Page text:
The VIC-20 had connectors for game cartridges and a tape drive (compatible with a C64). It came with five kilobytes of RAM, but 1.5 KB were used by the system for various things, like the video display (which had an unusual 22x20 char/line screen layout), and other dynamic aspects of the operating system (such as it was). The RAM was expandable with a plug-in cartridge which used the same expansion port as games. Port expander boxes were available to allow more than one cartridge to be connected at a time.
RAM cartridges were available in several sizes: 3K, 8K, 16K and 32K. The internal memory map was re-organised with the addition of each size cartridge, leading to the situation that some programs would only work if the right amount of memory was available. The 32K cartridges were all third-party and had switches to allow the RAM to be enabled in sections so that any expansion size could be achieved.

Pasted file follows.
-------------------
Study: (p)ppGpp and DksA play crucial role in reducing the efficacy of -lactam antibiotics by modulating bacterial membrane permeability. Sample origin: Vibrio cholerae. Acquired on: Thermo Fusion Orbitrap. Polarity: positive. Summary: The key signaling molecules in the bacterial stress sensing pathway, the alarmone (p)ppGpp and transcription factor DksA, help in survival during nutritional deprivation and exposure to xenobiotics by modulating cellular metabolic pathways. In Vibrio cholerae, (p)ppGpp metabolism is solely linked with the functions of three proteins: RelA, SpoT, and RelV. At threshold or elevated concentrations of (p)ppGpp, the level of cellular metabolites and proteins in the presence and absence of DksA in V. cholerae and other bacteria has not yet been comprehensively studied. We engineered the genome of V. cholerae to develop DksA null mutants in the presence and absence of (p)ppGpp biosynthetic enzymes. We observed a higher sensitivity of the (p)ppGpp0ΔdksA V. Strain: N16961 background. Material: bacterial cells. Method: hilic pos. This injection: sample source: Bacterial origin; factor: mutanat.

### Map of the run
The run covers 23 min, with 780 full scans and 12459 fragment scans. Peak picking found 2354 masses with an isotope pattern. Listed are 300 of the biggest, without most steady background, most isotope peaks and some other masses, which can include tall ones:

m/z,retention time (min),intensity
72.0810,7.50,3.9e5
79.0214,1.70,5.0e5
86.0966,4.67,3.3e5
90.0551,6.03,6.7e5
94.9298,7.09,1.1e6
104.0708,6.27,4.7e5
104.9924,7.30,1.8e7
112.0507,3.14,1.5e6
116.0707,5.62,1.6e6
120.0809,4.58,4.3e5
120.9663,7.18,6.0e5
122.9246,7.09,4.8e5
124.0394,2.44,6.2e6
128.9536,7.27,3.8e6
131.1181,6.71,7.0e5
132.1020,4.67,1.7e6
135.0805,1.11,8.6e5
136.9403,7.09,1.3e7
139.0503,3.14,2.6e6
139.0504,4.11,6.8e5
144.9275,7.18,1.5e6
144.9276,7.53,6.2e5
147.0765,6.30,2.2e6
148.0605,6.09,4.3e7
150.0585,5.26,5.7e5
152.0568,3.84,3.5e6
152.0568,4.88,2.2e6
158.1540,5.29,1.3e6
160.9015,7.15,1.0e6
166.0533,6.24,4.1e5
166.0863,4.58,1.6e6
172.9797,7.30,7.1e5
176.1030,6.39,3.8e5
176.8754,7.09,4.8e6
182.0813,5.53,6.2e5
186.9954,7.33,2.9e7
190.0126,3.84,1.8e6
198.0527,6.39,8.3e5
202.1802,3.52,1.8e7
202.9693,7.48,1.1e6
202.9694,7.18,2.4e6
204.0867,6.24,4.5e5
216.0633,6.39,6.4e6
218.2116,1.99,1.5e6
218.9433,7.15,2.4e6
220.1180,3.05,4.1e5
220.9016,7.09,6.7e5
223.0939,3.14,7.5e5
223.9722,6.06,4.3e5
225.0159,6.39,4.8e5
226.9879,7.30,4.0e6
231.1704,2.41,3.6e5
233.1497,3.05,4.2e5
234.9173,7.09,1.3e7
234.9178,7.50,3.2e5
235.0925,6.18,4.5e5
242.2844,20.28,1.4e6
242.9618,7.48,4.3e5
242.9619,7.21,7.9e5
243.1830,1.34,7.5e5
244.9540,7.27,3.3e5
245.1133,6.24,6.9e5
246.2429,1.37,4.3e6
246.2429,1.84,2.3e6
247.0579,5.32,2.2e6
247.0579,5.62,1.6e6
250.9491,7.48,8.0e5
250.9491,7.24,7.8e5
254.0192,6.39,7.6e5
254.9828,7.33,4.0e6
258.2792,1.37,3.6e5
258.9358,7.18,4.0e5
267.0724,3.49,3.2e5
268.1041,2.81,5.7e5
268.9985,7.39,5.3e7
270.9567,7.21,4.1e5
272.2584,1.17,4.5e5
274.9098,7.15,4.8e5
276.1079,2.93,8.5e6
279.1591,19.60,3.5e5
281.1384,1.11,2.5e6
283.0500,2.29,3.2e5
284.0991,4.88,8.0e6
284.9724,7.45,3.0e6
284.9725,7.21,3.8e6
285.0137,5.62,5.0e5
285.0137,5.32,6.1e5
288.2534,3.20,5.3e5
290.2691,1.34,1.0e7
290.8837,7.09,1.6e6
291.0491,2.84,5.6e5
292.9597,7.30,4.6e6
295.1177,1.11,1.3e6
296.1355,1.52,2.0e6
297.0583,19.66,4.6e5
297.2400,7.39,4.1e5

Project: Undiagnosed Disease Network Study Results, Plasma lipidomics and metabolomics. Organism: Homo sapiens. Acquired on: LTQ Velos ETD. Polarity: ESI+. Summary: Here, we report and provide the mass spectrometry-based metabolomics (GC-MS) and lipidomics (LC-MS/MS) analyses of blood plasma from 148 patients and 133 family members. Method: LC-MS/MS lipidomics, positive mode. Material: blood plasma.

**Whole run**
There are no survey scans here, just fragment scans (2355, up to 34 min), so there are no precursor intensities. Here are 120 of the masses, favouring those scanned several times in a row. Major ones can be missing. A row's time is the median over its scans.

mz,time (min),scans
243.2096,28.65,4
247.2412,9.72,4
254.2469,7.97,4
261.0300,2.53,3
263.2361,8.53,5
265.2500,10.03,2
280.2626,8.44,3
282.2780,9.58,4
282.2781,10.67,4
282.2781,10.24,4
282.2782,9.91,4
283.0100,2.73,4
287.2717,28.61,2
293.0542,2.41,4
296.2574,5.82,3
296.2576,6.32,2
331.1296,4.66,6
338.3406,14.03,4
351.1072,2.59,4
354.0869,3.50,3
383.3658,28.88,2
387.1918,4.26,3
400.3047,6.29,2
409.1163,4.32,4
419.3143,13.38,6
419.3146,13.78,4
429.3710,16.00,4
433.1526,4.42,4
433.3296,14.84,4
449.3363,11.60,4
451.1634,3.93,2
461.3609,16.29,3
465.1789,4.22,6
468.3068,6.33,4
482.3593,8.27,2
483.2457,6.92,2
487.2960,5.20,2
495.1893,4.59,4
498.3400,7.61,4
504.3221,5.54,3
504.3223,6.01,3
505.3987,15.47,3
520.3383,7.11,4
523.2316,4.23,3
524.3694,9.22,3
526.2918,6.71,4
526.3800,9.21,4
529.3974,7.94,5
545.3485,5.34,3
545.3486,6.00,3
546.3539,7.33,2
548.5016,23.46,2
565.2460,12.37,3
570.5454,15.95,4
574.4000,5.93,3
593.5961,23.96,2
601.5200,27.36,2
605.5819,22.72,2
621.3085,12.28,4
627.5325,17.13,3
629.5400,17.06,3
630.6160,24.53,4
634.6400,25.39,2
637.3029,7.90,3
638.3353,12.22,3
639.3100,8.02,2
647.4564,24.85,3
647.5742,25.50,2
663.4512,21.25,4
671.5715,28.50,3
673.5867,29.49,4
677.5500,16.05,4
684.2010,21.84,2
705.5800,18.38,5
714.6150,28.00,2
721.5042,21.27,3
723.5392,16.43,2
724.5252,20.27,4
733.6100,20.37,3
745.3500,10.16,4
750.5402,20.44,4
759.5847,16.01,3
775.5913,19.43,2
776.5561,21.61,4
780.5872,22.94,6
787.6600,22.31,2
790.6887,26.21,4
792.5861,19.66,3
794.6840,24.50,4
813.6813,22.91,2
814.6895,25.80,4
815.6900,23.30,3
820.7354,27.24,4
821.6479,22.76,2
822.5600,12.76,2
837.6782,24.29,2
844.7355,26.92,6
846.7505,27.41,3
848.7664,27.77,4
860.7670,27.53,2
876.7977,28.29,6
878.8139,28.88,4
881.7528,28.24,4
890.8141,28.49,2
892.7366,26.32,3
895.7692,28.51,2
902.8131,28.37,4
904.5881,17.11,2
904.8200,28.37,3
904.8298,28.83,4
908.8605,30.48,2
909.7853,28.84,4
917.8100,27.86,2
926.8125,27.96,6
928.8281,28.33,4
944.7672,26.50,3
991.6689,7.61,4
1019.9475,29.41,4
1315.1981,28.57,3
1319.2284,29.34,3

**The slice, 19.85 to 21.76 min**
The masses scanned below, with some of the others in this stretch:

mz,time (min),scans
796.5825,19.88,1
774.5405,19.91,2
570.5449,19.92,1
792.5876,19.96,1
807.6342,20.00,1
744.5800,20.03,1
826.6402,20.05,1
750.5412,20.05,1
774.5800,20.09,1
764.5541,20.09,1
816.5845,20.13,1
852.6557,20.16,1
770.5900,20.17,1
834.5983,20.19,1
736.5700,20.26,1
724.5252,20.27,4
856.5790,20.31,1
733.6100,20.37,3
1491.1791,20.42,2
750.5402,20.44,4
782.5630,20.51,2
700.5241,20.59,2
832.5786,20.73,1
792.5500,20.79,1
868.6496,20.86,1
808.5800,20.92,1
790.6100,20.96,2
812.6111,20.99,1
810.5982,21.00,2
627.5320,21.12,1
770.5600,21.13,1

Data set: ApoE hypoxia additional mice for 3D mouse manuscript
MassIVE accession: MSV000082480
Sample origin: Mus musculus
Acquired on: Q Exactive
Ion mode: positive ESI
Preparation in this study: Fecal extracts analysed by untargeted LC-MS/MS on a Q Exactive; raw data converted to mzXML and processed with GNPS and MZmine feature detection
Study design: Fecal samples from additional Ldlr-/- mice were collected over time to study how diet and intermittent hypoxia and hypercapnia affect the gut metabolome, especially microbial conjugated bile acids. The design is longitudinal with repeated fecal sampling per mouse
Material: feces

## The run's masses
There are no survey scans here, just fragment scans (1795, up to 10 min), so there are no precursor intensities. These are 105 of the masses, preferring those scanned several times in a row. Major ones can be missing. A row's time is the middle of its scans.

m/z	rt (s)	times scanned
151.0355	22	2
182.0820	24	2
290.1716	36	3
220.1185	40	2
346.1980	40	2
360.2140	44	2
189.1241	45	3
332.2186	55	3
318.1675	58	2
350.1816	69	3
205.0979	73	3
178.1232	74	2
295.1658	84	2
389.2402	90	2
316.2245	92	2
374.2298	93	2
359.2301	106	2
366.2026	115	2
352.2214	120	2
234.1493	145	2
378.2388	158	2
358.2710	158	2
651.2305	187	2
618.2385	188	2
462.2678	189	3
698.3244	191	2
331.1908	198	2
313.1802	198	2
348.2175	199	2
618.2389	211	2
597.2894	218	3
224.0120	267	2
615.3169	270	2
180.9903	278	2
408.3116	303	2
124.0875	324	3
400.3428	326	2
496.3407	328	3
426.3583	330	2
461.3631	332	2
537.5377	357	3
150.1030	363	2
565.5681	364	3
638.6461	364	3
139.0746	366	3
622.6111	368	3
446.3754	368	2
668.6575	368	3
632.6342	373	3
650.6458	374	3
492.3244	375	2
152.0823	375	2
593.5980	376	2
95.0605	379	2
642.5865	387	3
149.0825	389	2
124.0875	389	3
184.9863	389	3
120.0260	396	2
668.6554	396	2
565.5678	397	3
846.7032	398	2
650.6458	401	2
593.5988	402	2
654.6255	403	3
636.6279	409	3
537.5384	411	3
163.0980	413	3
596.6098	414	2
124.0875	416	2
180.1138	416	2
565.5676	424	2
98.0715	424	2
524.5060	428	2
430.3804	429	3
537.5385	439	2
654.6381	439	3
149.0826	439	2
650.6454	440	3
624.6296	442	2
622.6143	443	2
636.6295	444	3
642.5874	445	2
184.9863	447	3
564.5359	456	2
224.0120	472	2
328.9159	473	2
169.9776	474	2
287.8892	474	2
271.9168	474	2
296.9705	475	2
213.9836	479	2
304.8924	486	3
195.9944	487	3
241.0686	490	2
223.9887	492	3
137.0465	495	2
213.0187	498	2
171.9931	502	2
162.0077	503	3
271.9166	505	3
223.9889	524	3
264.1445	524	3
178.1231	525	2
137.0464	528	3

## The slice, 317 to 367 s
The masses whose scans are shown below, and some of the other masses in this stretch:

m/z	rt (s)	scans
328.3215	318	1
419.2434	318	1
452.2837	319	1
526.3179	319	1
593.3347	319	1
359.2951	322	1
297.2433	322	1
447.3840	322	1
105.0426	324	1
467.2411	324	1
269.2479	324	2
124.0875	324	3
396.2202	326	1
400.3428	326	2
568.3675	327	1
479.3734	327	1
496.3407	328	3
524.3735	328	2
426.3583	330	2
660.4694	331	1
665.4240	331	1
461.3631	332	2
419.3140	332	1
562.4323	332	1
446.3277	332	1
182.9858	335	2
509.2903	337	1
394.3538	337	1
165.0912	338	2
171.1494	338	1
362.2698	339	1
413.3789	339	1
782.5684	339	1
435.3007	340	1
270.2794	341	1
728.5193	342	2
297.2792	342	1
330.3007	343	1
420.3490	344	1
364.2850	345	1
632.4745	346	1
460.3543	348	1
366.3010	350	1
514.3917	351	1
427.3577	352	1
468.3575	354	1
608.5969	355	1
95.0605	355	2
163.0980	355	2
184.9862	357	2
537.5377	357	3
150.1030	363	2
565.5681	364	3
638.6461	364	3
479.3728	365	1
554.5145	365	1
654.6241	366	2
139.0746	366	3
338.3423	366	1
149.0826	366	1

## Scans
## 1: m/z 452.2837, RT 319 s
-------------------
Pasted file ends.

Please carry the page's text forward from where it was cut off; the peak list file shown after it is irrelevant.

BASIC programs could use at most 24 KB of RAM. Any extra occupied the location usually used by ROM cartridges (i.e. games). This allowed people to copy ROM cartridges to tape and distribute them to their friends, who could load the tape into the top 8k of their 32k RAM packs.
The name "VIC" came from the Video Interface Chip that was also used in the other, later, Commodore 8-bit computers.